'Institutions being castrated by removal of two-thirds Parliamentary approval requirement' - ADPD

The Greens said that by being solely appointed by Government, the Standards Commissioner would feel at ease to ignore breaches

ADPD - The Green Party held a press conference in Valletta on Saturday morning (Photo: ADPD)
ADPD - The Green Party held a press conference in Valletta on Saturday morning (Photo: ADPD)

ADPD - The Green Party said that the removal of the two-thirds Parliamentary approval requirement for the nomination of the Standards Commissioner was castrating and leading to dysfunctional institutions.

During a press conference in Valletta on Saturday, ADPD Public Relations Officer Brian Decelis said that the proposed amendments to the Standards in Public Life Act would make it easier for the Government to avoid being faced with ‘uncomfortable’ reports published by the standards’ office.

He added that if Commissioner for Standards in Public Life was solely appointed by the Government, they would feel at ease to choose not to investigate breaches of such standards or not to investigate in detail.

Decelis remarked that the Ombudsman had recently complained that 35 reports presented for Parliament’s attention between 2020 and last year have been completely ignored by Parliament.

“These reports are presented to Parliament after being previously referred to the Office of the Prime Minister which either refused to take the necessary action and also after being ignored by the Civil Service or the entity involved,” Decelis said.

He said that everyone should be concerned by the comments made by the Ombudsman when he said that the citizens felt more aggrieved by the MP’s inactions.

“Instead of seeking to strengthen the institutions, the Government is proposing a mechanism that will enable it to appoint whoever it deems fit as Commissioner for Standards in Public Life without seeking a wide consensus. This is a slap in the face of all institutions,” Decelis concluded.

ADPD Chairperson Carmel Cacopardo said that only persons within the Government’s circles were nominated for these institutions.

“Many a time only persons within their own circles are proposed at the exclusion of others who may be able to give their beneficial contribution to the country. Indeed civil society should also have a role in such appointments,” Cacopardo said.

He pointed out that the government also delayed the appointment of the Ombudsman for more than a year to allow it to be able to barter it with that of the Commissioner of Standards in Public Life.

Cacopardo stated that the latter role became vacant “thanks to the Prime Minister’s machiavellian maneuvers”.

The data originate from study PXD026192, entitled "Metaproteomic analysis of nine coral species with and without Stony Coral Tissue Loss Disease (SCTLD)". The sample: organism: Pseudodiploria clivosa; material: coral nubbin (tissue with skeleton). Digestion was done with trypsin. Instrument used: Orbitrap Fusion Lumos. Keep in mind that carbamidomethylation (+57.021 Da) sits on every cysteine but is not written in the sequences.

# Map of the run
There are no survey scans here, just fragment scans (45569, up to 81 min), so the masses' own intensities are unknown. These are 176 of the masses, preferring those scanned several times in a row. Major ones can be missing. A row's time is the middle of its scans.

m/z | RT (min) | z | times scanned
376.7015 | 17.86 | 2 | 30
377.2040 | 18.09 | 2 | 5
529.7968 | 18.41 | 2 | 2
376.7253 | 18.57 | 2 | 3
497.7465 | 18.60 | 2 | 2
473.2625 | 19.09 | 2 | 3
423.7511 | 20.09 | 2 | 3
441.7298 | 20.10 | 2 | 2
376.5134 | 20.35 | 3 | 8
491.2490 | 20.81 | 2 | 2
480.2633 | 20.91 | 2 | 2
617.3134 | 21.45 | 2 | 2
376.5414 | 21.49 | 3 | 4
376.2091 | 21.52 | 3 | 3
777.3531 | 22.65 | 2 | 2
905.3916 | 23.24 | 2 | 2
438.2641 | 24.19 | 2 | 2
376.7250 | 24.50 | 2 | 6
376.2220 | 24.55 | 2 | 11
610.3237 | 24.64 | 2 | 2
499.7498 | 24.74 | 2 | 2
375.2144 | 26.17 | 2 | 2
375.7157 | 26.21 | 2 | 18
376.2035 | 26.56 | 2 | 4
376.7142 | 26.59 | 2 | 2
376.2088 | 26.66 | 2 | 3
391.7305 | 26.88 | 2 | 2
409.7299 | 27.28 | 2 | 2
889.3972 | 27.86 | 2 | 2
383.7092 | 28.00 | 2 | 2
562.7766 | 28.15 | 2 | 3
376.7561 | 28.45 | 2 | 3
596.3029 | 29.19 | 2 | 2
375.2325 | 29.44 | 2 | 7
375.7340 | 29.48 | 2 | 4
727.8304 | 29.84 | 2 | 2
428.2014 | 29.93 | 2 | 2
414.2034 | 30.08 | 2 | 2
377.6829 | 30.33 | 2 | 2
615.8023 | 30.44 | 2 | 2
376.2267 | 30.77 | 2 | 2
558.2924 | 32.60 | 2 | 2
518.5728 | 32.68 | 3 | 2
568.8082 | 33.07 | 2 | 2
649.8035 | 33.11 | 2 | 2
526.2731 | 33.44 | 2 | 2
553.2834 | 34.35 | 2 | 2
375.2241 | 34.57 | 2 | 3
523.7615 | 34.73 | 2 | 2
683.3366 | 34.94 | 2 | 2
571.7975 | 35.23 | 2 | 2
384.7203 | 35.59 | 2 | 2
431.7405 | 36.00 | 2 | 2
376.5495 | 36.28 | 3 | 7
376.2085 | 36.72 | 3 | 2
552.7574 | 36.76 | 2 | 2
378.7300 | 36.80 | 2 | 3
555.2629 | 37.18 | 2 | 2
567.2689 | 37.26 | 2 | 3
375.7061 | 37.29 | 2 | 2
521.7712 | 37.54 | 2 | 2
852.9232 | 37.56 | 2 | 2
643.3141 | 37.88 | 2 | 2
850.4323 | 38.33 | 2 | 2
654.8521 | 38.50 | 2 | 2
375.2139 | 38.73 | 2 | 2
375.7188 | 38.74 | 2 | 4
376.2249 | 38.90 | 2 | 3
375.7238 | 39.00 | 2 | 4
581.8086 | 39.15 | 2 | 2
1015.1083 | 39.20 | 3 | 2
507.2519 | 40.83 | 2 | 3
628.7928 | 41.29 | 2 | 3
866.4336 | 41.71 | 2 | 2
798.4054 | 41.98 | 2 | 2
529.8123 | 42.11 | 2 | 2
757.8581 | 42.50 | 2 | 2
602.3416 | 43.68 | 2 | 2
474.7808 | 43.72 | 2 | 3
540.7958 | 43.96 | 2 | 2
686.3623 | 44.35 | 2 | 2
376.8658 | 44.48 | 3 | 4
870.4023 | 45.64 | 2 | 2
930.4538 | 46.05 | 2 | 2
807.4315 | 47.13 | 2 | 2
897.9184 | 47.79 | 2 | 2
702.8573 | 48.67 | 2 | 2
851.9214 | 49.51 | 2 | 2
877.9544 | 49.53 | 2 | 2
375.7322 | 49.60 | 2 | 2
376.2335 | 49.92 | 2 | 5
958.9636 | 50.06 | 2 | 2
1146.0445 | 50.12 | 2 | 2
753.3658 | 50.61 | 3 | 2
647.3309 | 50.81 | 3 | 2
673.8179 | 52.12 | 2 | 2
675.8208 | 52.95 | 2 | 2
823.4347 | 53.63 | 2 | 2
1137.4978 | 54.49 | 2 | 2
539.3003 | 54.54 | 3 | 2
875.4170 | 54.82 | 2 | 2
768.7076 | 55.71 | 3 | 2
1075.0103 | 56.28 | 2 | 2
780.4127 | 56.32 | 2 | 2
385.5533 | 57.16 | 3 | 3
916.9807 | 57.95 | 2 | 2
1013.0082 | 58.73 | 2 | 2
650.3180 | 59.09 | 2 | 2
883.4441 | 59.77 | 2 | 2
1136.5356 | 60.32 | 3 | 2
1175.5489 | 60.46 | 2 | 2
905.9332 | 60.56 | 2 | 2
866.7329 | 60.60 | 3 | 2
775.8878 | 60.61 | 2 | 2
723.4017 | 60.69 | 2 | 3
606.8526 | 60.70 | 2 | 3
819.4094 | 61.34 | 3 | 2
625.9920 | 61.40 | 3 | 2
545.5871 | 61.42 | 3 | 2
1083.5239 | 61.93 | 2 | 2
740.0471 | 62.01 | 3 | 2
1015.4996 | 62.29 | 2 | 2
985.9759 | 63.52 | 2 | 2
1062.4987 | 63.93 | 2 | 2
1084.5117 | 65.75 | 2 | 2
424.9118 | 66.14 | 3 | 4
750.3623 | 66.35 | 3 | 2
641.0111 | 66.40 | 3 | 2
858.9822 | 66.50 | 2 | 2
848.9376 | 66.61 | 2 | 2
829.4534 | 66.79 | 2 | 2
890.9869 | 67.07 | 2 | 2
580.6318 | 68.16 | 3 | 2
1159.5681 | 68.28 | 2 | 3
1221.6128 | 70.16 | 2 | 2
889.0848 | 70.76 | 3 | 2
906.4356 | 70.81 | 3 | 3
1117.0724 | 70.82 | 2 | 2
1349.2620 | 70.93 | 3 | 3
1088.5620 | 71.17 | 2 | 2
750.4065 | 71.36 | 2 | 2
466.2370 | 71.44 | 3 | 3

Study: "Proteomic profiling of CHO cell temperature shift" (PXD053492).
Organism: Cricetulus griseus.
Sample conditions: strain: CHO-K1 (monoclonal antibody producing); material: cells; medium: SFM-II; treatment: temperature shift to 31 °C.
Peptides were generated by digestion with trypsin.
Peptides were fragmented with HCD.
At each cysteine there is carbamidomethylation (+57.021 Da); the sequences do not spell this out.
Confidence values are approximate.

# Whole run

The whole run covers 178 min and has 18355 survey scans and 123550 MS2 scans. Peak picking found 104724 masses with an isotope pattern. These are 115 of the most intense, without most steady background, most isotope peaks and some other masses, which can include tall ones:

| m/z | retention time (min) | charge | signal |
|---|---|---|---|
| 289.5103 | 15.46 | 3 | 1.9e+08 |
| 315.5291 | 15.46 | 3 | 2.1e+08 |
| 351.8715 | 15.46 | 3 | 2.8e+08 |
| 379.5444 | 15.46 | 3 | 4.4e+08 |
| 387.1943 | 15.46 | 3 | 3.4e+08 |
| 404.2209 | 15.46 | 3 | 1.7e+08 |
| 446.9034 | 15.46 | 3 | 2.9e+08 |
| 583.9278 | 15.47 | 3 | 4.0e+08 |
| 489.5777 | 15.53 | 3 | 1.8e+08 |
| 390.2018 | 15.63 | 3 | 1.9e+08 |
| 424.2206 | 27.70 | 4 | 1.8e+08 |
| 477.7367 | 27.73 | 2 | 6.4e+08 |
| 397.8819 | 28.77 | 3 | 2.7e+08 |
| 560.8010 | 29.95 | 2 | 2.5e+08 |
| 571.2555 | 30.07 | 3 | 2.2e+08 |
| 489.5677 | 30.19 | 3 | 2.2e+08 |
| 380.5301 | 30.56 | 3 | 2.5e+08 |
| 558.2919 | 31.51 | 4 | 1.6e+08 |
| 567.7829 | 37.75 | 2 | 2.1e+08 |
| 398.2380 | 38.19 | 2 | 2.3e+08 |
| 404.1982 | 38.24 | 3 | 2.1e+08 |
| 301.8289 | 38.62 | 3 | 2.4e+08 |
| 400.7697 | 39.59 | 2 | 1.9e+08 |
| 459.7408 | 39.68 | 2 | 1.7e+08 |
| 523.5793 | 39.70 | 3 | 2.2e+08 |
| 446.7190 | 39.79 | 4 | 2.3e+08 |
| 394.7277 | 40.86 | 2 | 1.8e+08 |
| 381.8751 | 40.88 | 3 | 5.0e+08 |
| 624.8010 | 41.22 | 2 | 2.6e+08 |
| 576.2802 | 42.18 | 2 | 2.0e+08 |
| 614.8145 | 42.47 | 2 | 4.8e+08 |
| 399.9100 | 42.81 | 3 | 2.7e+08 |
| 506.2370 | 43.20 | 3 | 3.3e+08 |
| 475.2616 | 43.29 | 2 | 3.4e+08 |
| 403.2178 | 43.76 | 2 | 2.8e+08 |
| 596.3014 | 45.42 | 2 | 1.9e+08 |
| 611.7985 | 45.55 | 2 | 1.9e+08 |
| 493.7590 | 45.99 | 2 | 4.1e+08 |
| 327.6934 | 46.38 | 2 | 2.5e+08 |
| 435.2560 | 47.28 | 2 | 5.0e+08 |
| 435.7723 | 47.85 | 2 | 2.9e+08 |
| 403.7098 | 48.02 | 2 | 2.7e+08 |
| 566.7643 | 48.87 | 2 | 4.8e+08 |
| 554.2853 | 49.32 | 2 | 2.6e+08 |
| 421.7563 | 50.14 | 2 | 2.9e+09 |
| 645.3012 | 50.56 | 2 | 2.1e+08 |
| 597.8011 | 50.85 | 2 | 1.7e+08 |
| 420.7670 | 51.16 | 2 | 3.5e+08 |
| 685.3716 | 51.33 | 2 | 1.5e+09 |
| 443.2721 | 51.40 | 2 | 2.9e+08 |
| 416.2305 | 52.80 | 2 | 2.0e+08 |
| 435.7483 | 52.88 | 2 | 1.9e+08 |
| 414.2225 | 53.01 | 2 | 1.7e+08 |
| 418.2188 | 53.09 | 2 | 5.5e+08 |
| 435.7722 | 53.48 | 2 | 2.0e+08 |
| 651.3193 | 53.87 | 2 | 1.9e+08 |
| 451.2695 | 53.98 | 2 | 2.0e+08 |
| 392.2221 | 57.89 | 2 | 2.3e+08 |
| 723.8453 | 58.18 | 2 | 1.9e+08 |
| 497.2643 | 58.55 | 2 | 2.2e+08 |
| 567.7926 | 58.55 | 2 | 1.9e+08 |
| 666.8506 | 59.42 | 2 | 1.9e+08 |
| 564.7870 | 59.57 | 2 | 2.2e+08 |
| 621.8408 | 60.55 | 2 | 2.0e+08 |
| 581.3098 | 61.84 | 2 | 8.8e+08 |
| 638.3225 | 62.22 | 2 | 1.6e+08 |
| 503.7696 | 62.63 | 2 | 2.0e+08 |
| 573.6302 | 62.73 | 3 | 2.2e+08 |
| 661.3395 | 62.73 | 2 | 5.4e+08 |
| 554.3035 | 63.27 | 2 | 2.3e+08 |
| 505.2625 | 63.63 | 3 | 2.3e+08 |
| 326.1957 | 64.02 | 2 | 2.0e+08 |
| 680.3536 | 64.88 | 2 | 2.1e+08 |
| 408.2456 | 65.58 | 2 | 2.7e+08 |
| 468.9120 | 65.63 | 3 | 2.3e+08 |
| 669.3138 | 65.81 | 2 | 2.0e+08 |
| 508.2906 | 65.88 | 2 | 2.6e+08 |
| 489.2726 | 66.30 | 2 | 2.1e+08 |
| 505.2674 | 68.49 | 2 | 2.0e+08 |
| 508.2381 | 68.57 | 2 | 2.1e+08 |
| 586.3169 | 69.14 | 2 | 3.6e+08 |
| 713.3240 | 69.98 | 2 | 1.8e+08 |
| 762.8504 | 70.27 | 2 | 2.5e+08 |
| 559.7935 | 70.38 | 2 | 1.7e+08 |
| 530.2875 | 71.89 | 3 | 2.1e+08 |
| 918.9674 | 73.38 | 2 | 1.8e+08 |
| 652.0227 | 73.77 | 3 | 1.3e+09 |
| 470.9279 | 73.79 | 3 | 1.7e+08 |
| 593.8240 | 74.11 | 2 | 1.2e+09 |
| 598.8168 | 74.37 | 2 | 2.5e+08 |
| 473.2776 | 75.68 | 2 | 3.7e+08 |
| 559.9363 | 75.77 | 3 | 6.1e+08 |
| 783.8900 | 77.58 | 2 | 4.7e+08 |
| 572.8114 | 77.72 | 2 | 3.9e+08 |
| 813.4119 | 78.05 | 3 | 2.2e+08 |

He said that whenever consensus was reached on such appointments, their reports and recommendations were either ignored or quietly forgotten about.

Cacopardo remarked that it was only thanks to public opinion that resignations such as that of the Gozo Minister Justyne Caruana and Parliamentary Secretary Rosianne Cutajar, were handed in.

He also mentioned that a similar situation was ongoing at the moment, with Home Affairs Minister Byron Camilleri not being sacked for not taking immediate action against the Prison Director.

Former Prison Director Robert Brincau resigned from his post after he was convicted of threatening a man with a handgun and slightly injuring him during an argument at the beach.

Cacopardo said that on paper the proposed amendments were presented as an anti-deadlock mechanism when the required two-thirds of Parliamentary approval is not met.

“However, the proposals are seeking to remove the primary objective of the current law, that of seeking the widest consensus possible for the appointment of the Commissioner for Standards in Public Life by Parliament.”

“It is not sufficient that the nominee is a person of integrity. The fact that they may not be acceptable to the Opposition may be a sufficient enough reason once there are valid reasons. This also puts the onus on the Opposition to be accountable and to act in a responsible manner too.”

Cacopardo said that the aim behind the two-thirds of Parliamentary approval was for the widest possible consensus to be attained in the appointment of the Commissioner for Standards in Public Life.

“Removing this requirement undermines the whole process, leading to the institutions being effectively castrated,” Cacopardo concluded.